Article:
The crypto exchange once peaked to reach $400+, but it is currently trading at $54 on NASDAQ
The company suspended its hiring plans for India, delayed its relaunch in the country and took its foot off the investment pedal
After the $90 Bn free fall of Coinbase, no crypto company will dare to go for an IPO in nearby future, believe experts
In April 2021, when cryptocurrency exchange Coinbase Global’s valuation hit $100 Bn soon after its NASDAQ debut, Leeor Shimron, an analyst at FundStrat Global Advisors, called the listing seminal.
“Coinbase’s direct listing is a watershed moment for the crypto industry,” he said.
Backed by the VC firm Andreessen Horowitz, which holds about 25% of Class A and 14% of Class B shares in the company, Coinbase has been an inspiration for crypto entities across the globe.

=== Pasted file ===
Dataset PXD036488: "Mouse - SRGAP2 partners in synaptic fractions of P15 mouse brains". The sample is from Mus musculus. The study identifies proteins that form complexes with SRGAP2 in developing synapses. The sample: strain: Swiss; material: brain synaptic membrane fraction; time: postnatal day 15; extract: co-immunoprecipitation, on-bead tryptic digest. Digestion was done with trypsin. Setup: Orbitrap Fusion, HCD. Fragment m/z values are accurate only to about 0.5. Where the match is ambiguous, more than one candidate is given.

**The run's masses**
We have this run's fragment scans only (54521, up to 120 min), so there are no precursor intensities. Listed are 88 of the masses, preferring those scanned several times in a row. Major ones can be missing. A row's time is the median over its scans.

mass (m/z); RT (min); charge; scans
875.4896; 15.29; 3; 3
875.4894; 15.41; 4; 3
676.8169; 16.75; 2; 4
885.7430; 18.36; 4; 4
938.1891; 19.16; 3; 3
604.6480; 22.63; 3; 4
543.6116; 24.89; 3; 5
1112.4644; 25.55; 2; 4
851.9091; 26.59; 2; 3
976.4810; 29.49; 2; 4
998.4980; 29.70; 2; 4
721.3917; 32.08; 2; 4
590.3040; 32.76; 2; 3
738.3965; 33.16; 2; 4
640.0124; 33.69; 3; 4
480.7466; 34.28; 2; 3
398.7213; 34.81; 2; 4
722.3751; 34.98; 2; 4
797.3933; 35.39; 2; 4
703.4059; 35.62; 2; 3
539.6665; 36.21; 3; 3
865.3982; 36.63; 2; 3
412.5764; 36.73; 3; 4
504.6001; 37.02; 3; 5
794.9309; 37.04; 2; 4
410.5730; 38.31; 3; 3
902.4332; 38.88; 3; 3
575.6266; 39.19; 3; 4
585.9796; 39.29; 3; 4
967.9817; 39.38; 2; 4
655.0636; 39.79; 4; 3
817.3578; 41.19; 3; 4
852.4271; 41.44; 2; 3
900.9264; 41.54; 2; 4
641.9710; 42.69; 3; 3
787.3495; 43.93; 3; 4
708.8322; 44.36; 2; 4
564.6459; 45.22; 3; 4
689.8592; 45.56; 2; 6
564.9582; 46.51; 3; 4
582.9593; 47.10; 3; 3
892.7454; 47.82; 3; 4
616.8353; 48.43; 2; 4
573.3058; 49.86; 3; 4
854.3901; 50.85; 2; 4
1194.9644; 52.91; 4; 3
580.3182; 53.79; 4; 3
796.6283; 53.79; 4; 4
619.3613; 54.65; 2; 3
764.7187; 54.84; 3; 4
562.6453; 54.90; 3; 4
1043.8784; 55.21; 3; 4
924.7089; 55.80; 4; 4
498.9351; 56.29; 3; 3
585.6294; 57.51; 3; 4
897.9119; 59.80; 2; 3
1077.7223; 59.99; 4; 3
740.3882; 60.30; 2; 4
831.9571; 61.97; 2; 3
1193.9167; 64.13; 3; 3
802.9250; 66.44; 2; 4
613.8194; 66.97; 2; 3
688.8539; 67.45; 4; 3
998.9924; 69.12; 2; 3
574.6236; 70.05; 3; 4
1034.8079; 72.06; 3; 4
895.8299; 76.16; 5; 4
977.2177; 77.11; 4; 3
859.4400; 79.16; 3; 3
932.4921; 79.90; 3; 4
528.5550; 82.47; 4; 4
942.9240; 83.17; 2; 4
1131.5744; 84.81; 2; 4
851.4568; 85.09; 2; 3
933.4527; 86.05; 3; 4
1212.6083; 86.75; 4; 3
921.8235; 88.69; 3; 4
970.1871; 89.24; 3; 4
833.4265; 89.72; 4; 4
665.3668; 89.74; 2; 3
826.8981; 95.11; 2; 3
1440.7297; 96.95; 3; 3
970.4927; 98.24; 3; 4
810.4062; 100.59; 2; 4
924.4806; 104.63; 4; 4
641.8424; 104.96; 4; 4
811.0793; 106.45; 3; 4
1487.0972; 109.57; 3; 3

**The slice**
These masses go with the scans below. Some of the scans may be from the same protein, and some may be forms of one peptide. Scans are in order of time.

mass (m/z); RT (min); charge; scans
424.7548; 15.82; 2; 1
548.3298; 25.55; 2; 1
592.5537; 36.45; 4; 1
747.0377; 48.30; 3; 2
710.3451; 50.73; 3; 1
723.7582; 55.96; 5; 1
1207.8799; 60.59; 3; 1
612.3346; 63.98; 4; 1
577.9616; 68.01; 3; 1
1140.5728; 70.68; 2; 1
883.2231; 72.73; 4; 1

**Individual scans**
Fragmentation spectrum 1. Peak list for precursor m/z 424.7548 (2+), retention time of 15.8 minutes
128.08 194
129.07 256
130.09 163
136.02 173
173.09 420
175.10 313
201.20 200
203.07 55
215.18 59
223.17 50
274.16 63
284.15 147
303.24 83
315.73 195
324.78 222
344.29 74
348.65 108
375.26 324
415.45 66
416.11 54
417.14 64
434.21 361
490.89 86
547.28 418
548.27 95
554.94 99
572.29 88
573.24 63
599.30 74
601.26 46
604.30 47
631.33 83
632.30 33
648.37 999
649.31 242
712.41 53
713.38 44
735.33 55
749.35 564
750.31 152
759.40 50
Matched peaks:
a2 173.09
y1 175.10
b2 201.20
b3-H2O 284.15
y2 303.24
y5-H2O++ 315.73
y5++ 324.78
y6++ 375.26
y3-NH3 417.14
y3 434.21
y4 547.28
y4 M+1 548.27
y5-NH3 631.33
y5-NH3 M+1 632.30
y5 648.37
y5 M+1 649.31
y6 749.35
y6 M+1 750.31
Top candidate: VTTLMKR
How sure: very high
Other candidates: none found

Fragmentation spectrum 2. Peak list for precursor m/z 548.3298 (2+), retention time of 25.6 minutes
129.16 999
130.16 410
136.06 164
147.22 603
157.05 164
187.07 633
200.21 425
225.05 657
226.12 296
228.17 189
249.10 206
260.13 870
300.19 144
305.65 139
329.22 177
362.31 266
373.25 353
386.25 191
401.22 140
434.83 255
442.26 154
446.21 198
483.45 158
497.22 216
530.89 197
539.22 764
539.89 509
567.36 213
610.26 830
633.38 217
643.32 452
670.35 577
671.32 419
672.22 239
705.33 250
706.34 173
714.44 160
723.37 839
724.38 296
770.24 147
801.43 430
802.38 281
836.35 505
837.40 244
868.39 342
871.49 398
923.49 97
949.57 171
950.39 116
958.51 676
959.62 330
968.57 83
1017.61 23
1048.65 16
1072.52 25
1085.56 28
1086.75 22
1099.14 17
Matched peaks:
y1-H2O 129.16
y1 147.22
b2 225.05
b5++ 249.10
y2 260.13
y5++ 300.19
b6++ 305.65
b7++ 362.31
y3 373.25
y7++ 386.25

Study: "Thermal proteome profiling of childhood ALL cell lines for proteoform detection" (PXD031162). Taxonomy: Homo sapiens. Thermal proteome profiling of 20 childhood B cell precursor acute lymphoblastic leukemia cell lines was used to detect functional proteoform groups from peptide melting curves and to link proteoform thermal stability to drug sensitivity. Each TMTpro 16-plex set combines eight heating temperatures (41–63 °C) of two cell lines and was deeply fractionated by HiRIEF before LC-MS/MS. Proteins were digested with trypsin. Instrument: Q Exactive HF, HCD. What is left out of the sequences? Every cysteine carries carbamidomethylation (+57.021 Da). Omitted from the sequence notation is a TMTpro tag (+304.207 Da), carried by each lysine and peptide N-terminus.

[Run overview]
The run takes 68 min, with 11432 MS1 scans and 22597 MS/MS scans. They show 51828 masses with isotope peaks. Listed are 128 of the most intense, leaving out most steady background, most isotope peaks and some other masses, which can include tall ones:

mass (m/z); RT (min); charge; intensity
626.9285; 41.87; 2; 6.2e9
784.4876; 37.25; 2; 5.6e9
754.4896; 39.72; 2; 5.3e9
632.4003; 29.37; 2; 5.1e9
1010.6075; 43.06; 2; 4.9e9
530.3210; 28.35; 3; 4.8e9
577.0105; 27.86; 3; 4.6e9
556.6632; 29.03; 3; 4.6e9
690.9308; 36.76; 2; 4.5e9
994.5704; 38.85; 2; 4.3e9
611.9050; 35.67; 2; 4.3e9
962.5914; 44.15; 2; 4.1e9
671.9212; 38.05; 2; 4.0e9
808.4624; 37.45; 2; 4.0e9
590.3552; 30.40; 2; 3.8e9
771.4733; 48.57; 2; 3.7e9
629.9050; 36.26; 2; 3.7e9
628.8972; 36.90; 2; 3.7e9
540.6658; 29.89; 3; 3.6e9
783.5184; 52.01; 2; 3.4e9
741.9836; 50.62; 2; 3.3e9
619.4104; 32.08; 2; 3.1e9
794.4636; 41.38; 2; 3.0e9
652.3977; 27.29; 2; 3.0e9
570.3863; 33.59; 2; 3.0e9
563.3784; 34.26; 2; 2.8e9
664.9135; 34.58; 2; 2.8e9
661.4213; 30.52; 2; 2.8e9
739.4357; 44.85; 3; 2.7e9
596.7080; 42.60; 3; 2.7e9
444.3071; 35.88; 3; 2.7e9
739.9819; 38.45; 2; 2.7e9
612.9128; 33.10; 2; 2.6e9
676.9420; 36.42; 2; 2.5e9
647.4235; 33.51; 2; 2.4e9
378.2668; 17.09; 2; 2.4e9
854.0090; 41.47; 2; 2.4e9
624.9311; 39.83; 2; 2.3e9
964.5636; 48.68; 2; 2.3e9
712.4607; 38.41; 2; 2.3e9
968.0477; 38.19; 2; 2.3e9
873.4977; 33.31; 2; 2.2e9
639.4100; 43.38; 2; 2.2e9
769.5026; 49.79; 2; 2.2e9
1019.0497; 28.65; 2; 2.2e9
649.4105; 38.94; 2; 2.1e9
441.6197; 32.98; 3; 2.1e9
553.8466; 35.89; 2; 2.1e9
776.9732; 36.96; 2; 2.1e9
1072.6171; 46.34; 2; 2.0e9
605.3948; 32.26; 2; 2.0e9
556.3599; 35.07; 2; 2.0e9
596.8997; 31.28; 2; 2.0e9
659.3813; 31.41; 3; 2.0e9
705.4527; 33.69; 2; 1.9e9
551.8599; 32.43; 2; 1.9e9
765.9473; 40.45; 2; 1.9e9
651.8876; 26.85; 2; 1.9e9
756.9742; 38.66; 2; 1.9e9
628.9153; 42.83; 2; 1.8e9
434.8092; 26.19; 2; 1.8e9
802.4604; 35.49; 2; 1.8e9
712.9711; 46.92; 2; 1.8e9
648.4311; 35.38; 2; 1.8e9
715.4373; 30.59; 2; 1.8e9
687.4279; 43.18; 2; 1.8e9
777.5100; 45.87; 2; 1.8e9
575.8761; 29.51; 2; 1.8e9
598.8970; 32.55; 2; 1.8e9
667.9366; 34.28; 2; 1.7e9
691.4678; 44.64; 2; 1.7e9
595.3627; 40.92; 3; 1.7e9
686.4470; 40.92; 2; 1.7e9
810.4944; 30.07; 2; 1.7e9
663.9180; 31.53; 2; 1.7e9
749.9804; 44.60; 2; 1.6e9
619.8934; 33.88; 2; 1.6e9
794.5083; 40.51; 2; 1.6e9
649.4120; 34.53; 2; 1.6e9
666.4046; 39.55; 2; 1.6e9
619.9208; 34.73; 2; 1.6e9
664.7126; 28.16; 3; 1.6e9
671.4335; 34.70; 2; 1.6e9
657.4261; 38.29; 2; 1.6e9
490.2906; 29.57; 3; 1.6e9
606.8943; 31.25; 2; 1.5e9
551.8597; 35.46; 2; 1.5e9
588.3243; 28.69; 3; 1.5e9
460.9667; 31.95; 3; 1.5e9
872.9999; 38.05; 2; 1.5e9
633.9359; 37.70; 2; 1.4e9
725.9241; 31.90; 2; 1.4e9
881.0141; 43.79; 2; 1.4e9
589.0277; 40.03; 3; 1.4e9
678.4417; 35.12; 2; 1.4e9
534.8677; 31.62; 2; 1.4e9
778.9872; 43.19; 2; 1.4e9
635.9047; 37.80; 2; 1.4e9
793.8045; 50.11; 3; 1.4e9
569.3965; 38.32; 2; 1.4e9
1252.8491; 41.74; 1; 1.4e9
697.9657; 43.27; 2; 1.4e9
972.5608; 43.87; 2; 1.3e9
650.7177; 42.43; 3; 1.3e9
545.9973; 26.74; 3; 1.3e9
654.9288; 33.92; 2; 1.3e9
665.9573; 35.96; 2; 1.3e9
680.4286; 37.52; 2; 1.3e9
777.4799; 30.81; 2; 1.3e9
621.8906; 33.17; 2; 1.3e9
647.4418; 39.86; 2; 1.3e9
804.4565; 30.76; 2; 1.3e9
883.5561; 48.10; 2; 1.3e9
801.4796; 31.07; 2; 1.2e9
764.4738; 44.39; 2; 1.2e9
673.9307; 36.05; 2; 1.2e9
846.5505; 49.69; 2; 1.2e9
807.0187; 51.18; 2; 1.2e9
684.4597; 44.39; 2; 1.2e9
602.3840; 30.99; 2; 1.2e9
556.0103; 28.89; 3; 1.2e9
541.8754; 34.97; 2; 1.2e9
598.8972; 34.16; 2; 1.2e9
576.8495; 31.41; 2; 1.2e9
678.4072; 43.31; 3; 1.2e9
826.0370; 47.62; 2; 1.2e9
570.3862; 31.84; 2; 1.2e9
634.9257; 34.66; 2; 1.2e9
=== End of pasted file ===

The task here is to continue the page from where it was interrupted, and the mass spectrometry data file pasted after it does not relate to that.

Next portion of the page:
But for the past six months, its stock has been in free fall, from $381 in November 2021 to $48 on July 5, 2022, sending its market cap crashing to $10 Bn.
Goldman Sachs has downgraded the company from ‘neutral’ to ‘sell’ and lowered its price target to $45 from $70.
“This is serious. And this is not just due to the crypto winter,” a former Coinbase employee told Inc42 on the condition of anonymity. “Look at Coinbase’s business operations in the past two quarters. The total trading volume is down from $547 Bn in Q4 2021 to $309 Bn in Q1 2022, a staggering decline of 44%. Retail trading is also down by more than 50%. Compared to this slump (fall in percentage) FTX and Binance have performed better,” the employee added.
According to him, when crypto prices fall, trading volumes across exchanges tend to rise significantly. But Coinbase has failed to leverage that in recent quarters.